|Author Name||NISHIMURA Kazuo (Faculty Fellow, RIETI) / MIYAMOTO Dai (Doshisha University) / YAGI Tadashi (Doshisha University)|
|Creation Date/NO.||March 2017 17-J-015|
|Research Project||Fundamental Research for Sustainable Economic Growth in Japan|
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The recent decline in research and development (R&D) productivity in Japan has been pointed out in the White Paper on Science and Technology published by the Ministry of Education, Culture, Sports, Science and Technology. In fact, the trends in the number of patent applications among the highest-ranking nations indicate that Japan is the only nation showing a decline in the absolute number of patent applications, consequently falling behind the United States and China, and allowing South Korea to close the gap. In addition, national income per capita and the number of articles published in engineering and technology fields also have seen a decline both in relative and absolute terms, leaving Japan lagging behind the leading nations. This decline in R&D productivity in Japan is not a transient trend.
What trains researchers is education. In Japan, the number of high school students taking Physics II or equivalent classes remains at the 10% level, showing a significant lack of interest in science among them, and this has led to the continuing decline in the number of young researchers. Some suggest that the reduction in the number of math and science class hours, owing to the changes in the curriculum guidelines, has contributed to this lack of interest in science among students.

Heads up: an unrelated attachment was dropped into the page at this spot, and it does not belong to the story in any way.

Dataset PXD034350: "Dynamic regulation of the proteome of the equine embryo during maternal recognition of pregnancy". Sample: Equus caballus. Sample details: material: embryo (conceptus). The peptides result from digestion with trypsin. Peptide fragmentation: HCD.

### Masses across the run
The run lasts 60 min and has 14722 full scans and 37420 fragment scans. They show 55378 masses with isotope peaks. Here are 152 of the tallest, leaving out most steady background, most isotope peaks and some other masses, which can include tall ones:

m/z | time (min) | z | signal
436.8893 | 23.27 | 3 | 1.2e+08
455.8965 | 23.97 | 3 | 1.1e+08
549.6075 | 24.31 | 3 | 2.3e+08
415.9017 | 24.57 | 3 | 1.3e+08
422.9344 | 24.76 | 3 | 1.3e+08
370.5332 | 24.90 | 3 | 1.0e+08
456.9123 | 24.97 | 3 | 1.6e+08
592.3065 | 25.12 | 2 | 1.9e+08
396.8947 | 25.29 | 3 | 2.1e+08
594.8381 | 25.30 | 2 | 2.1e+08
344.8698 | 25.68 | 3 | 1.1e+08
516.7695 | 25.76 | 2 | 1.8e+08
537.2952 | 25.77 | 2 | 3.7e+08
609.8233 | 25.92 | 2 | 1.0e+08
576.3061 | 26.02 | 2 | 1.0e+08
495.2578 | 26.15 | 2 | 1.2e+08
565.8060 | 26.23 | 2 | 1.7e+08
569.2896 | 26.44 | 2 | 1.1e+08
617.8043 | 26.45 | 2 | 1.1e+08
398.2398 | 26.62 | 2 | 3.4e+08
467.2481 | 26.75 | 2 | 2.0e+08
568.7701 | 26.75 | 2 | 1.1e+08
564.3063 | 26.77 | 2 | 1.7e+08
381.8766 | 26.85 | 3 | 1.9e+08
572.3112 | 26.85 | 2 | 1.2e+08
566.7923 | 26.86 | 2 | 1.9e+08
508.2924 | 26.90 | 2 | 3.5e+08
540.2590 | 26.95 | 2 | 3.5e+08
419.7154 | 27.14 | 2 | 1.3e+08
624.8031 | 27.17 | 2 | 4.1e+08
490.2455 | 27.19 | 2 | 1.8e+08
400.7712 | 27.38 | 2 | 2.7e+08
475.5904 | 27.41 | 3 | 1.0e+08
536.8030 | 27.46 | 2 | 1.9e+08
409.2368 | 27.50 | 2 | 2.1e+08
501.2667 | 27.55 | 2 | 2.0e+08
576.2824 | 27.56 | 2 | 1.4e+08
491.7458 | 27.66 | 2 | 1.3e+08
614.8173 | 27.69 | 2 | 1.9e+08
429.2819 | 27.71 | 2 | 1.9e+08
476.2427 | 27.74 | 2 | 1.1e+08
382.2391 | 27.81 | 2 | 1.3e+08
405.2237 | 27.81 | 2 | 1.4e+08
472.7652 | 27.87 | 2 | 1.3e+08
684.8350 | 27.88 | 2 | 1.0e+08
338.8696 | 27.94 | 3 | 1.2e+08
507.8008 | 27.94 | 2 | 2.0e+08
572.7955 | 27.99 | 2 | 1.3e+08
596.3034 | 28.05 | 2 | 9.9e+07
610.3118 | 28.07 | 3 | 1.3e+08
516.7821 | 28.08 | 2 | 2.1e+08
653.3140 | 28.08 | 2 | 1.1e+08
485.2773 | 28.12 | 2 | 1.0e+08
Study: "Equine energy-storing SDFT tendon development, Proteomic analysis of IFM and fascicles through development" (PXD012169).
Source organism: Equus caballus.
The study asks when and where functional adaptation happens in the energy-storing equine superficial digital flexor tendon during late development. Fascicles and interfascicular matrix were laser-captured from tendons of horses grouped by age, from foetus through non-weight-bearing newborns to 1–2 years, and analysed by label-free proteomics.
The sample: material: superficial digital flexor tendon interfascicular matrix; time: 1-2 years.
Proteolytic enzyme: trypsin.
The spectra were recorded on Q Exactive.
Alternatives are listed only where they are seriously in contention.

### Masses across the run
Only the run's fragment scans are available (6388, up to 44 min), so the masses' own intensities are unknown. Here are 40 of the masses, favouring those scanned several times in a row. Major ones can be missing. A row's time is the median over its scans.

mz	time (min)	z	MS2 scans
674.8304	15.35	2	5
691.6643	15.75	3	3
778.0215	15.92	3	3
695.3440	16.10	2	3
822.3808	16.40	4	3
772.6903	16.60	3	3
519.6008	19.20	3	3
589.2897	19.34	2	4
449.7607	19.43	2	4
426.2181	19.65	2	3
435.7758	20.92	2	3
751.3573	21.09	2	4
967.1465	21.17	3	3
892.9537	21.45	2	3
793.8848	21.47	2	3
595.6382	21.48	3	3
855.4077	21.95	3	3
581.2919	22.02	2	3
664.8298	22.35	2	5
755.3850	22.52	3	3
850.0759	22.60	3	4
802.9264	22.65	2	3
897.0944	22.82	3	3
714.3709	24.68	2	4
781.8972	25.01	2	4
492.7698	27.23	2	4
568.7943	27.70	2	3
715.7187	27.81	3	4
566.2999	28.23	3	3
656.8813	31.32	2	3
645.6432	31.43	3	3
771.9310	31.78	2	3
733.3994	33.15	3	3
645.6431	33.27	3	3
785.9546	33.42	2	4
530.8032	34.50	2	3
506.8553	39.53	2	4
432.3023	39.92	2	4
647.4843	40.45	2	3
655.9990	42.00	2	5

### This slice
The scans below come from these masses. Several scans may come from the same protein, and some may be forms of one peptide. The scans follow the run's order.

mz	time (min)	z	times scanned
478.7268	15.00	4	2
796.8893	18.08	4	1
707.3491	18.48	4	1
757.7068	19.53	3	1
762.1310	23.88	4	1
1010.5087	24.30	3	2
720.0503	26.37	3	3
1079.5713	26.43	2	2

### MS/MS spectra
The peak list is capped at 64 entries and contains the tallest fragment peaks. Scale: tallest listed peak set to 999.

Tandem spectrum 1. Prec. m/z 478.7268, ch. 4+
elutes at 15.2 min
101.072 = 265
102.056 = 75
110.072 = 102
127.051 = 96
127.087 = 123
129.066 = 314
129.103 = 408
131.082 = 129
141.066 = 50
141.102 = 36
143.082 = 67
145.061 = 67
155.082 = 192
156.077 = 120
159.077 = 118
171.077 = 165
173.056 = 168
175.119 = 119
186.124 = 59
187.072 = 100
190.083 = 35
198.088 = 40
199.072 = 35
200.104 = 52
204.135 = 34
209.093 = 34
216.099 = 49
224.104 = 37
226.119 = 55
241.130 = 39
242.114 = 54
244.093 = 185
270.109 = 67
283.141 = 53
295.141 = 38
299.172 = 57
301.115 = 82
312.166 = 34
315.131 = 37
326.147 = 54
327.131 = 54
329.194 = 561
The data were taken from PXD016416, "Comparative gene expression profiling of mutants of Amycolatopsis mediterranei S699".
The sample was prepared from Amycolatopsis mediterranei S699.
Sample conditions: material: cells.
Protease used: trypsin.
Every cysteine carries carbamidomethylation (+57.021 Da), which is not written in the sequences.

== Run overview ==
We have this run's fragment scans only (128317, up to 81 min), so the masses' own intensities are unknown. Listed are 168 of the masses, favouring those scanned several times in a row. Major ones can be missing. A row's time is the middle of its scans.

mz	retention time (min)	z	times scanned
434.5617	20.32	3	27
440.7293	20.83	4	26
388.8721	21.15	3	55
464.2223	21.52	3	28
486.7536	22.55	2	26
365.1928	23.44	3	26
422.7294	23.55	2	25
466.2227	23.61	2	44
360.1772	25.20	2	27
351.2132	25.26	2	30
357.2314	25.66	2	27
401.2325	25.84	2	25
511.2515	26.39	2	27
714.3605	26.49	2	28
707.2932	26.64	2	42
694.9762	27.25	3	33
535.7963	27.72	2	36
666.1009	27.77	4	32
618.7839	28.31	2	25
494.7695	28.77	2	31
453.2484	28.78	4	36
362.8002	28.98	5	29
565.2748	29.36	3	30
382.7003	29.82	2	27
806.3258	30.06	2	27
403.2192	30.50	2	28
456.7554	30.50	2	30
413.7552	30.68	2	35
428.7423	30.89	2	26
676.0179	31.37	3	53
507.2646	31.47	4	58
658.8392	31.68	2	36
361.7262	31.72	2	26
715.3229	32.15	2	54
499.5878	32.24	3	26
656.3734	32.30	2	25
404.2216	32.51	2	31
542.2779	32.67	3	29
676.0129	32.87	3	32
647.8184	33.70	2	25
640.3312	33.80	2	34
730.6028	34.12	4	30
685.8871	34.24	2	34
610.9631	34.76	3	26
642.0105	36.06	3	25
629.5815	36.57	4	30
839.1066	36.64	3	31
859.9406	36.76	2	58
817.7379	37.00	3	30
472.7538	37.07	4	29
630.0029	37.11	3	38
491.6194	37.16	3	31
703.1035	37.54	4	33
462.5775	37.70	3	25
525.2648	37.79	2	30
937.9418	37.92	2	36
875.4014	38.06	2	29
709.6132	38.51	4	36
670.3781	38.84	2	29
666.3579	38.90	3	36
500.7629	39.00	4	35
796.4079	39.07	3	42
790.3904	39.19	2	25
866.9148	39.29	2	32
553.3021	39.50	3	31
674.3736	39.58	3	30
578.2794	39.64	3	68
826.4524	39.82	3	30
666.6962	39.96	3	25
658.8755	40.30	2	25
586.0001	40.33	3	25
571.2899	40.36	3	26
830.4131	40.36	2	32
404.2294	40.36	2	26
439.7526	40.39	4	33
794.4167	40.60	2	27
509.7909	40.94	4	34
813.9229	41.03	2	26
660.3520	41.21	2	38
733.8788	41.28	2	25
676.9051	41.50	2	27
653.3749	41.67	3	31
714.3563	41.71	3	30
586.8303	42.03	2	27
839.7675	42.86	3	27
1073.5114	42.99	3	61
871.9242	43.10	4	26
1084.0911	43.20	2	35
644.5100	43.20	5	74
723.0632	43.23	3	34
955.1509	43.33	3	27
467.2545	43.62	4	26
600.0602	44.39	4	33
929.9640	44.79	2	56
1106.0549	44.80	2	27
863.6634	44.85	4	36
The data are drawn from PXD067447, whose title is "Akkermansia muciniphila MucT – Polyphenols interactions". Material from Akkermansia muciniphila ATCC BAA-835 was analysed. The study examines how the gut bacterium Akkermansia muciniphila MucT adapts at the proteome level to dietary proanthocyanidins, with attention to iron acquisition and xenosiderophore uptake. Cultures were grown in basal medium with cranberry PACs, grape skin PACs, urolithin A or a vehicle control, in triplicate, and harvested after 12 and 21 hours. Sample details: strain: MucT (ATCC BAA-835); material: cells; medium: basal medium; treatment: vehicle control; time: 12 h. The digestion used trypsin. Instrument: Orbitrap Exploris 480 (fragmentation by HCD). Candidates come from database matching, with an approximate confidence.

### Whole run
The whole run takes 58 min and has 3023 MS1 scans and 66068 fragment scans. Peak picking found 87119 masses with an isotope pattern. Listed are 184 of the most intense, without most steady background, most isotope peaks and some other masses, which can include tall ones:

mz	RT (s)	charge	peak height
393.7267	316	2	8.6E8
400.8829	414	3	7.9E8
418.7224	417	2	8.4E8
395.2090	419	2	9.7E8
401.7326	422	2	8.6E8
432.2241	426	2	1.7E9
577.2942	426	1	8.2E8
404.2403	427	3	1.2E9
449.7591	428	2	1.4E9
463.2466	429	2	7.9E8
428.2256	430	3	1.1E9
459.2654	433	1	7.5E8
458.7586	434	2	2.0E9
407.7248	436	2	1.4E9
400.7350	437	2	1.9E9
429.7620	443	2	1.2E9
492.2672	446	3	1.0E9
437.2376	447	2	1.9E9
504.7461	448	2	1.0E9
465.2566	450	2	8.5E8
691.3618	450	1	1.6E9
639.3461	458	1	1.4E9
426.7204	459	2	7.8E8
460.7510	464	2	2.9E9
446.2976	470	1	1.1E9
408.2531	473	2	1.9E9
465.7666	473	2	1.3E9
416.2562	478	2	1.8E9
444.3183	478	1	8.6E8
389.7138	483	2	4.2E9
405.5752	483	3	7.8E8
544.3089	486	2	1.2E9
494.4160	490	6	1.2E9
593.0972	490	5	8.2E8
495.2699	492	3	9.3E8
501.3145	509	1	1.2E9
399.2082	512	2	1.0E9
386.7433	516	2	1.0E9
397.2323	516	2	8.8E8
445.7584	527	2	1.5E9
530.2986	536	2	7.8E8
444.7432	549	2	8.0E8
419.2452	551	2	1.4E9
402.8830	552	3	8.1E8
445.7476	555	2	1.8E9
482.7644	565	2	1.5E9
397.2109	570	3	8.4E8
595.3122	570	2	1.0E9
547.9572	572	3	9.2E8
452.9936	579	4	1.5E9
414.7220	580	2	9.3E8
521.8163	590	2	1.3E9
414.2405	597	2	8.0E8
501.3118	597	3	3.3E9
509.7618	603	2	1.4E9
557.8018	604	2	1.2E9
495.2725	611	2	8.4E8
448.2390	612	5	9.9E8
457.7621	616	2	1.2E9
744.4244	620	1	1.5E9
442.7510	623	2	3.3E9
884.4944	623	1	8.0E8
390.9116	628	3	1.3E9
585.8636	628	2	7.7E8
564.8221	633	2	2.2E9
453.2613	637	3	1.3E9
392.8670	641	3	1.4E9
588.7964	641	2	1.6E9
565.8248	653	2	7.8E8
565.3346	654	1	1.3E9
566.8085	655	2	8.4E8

This paper examines the association between changes in student enrollment in math and science classes during the high school years and the number of patent applications and renewals filed when they become researchers, for different age categories classified according to the year of introduction of changes to the curriculum guidelines.
The results indicate a significant difference in both the number of patent applications and renewals between researchers aged 47 or younger, who received junior high school education under the relaxed education policy (yutori kyoiku) for the full three years, and researchers aged 48 or older. In particular, the number of math and science class hours taken during the junior high school years show a correlation with the researchers' academic performance in math and physics during their high school years. These results identify the implications of changes to the curriculum guidelines on the decline in the number of patent applications and renewals filed by researchers in Japan.